I wasn’t that surprised to spot this juvenile Armadillo as Ted had just seen an adult in the nearby woods. I was surprised that he didn’t run or jump. He didn’t even seem to know or care that I was there. Not that I was making that much noise but wild things tend to know we are there way before we know they are.
I watched him as he industriously rooted around in the soft ground hoping to get a full body view. The pine cone in the next image was of standard size, maybe six or seven inches (15 – 20 cm), giving a sense of his size.
Armadillos have poor eyesight and this little one never lifted his head to have a look around, just kept on digging and rooting for lunch.
This trio of Dolphins charged the beach head on instead of from the side as I’ve usually seen.
The Dolphin on the left was hanging on tight to his catch.
As they continued to chase the fish herded to the water’s edge the Dolphin in the middle got a fish.
I didn’t notice it at the time, but a juvenile Dolphin was watching from a safe distance. I wonder if the Dolphin on the left was holding this catch to feed the youngster or if he/she was just too busy getting back in the water.
Later that morning I did see the mother and juvenile working the shore in what looked like teaching of the water swirling methods.
This Marsh Rabbit found a patch of grass that he didn’t want to give up. He saw me before I saw him when I first passed by and I jumped when he sprang into the water at the edge of the marsh with a big splash.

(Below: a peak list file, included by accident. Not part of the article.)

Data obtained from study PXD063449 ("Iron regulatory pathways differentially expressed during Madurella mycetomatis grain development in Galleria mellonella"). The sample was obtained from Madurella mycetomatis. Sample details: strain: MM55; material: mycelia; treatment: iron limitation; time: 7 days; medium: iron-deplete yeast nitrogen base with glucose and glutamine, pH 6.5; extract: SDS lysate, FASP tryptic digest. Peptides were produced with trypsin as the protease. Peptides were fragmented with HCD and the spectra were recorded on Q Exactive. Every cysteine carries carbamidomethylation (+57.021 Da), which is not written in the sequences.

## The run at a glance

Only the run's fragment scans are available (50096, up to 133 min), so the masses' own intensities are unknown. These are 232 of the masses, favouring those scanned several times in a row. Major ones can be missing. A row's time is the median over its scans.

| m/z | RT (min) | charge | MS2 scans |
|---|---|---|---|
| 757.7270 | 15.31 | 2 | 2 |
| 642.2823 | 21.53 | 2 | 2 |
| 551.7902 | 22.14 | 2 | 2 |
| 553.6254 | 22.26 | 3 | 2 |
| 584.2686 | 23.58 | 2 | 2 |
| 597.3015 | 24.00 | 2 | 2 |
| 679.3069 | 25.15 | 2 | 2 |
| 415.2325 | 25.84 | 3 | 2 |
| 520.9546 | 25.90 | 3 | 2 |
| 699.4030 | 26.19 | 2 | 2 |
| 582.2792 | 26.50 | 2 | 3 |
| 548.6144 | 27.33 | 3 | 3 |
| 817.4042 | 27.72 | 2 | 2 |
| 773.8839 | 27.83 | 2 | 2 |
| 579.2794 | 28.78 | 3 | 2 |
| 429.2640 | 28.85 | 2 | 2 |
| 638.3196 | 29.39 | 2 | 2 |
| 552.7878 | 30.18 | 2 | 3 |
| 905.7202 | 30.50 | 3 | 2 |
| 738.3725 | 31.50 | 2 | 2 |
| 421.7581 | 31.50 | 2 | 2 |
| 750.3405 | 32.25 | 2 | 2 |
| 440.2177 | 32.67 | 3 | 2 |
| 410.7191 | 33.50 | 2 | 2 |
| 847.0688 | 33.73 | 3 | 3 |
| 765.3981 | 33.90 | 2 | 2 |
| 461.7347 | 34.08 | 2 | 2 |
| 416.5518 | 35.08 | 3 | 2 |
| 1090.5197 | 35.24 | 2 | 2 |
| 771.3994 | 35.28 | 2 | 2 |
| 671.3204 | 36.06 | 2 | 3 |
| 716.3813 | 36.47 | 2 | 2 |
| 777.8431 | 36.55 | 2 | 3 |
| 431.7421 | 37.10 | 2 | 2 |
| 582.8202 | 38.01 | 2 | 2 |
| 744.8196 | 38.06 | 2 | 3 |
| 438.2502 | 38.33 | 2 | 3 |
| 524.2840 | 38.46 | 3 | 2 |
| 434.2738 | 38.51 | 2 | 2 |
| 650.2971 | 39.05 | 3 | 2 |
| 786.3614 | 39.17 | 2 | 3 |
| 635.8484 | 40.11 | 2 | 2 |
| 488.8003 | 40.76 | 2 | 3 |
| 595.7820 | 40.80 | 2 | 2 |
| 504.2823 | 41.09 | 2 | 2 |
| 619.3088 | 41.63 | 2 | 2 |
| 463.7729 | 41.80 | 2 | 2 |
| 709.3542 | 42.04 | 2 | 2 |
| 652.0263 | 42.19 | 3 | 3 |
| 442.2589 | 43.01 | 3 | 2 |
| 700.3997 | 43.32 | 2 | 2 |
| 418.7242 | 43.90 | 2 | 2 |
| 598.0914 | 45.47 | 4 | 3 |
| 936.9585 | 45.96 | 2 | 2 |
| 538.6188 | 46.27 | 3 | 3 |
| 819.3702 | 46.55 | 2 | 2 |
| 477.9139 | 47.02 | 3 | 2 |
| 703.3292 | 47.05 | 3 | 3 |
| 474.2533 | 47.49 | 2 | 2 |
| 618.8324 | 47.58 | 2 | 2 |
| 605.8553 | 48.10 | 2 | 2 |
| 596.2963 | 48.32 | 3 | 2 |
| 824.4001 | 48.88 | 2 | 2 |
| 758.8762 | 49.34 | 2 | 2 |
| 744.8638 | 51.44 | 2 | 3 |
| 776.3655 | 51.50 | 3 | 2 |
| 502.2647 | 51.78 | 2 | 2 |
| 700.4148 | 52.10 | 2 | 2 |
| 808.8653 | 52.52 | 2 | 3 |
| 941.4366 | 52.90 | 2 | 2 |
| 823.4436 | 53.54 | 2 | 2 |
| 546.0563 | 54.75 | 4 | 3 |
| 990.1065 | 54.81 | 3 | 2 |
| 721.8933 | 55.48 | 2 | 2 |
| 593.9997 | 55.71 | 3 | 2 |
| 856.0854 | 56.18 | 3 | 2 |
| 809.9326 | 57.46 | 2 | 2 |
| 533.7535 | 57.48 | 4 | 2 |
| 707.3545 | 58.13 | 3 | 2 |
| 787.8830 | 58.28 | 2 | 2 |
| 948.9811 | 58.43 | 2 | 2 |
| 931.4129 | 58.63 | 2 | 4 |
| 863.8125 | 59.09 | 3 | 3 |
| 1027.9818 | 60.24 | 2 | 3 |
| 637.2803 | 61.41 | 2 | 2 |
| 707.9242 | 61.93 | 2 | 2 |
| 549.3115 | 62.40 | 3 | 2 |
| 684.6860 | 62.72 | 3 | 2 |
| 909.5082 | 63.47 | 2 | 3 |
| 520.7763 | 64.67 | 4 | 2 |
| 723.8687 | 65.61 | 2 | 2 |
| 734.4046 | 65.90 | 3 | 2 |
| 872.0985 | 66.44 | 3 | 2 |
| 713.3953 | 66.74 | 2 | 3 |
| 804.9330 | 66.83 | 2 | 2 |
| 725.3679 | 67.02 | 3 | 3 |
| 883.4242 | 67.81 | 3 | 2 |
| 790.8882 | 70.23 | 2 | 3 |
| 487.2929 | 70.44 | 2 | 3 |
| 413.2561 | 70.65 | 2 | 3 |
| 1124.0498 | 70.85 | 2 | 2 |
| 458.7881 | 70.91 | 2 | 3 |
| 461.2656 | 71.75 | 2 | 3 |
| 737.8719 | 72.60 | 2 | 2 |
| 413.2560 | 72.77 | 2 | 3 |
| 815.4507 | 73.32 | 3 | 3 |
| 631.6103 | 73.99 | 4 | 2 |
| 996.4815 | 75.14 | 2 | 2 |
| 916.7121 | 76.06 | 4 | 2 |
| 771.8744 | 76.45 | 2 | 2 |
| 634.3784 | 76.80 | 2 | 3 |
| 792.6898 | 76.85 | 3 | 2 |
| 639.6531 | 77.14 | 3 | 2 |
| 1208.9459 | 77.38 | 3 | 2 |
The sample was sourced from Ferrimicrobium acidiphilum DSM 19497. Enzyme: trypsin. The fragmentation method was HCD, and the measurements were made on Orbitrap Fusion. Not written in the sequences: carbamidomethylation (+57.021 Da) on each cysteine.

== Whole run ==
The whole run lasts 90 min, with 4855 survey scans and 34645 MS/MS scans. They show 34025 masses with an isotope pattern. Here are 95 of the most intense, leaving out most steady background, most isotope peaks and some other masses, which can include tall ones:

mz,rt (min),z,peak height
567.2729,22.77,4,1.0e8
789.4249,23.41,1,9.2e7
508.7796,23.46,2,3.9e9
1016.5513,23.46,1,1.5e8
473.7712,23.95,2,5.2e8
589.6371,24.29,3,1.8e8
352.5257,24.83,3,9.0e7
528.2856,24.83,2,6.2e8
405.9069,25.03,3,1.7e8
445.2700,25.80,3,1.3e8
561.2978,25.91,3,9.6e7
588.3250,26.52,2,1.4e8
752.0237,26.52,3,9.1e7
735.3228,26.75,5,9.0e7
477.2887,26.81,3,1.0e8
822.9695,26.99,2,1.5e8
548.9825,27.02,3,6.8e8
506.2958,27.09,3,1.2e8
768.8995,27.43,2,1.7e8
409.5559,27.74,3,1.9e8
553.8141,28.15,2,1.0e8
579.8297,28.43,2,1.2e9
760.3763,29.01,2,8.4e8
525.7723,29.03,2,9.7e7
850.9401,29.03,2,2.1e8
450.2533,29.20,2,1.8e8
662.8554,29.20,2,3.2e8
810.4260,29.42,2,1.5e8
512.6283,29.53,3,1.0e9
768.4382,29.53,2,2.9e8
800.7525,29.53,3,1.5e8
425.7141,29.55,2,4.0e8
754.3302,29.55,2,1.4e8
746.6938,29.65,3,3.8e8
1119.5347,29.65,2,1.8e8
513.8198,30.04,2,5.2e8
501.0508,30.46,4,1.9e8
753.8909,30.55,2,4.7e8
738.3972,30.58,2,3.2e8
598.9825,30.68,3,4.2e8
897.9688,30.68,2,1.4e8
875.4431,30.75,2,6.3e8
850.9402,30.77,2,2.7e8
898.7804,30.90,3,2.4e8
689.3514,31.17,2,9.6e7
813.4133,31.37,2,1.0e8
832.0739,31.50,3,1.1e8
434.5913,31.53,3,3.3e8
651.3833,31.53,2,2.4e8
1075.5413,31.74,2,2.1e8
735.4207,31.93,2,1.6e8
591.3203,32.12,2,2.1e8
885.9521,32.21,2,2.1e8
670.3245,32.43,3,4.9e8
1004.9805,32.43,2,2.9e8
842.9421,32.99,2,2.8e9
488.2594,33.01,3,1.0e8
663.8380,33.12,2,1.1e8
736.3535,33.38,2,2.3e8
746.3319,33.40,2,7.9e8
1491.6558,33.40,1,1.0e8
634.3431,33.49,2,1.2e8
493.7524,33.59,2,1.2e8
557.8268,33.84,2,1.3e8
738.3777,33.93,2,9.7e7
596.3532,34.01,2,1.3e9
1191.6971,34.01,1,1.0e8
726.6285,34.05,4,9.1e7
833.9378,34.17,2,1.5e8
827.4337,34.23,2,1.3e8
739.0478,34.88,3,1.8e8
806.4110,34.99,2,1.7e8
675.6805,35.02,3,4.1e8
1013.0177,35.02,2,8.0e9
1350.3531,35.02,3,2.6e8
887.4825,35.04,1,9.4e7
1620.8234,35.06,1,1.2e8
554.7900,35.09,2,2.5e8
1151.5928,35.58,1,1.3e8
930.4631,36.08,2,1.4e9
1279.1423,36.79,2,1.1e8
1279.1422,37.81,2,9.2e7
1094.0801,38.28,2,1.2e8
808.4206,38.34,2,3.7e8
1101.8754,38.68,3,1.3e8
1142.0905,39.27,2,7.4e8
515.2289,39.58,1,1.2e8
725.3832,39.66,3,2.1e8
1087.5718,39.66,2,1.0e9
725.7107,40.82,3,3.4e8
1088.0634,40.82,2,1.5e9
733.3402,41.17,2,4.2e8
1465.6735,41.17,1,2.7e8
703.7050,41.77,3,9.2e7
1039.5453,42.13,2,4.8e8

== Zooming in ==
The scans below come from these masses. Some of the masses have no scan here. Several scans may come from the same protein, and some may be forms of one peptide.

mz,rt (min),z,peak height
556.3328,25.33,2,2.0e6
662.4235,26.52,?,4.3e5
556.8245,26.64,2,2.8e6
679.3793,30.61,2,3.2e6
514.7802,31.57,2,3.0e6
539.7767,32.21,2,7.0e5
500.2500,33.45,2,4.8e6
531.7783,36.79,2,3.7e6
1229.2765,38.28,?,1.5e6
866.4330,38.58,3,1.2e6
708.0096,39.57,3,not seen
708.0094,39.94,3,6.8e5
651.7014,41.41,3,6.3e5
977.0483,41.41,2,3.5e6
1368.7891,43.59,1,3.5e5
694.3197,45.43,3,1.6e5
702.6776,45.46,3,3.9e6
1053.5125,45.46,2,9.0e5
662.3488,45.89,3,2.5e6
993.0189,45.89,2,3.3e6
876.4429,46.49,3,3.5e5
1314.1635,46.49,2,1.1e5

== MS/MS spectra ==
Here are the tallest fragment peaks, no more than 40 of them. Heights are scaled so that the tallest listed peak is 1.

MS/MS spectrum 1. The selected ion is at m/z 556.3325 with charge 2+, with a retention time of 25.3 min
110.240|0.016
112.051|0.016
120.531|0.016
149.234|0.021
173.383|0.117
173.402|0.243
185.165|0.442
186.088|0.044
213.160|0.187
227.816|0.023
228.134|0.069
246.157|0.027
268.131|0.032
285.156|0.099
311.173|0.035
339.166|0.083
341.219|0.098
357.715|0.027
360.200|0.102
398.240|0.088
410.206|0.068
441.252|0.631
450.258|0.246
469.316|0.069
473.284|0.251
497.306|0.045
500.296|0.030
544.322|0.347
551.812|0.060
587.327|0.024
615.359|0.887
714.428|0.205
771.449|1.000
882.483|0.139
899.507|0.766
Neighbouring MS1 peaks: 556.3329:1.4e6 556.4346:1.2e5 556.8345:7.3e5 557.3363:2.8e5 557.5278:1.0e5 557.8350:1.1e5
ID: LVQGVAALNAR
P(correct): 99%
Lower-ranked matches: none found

I didn’t expect to see him again, thinking he’d either moved further from the trail where humans pass regularly or had been lunch himself for a nearby alligator after creating all that commotion.
To my surprise when I returned he had come out into the open to have some more of that grass. It didn’t look like much to me but he was consuming his salad with gusto.
About twice the size of a grey squirrel, the Fox Squirrel can be found scattered around the coastal areas of South Carolina. This was the first time I got a really good look at one and some pictures other than a fleeing butt end.
He jumped from the ground to the side of the tree just like a common grey squirrel would. I was ready for him to go up the tree, but instead he just sprung off into space and zipped away.
The body of the Fox Squirrel can be grey, black or brown. All of the color variations share the black face mask and white nose and ear tips.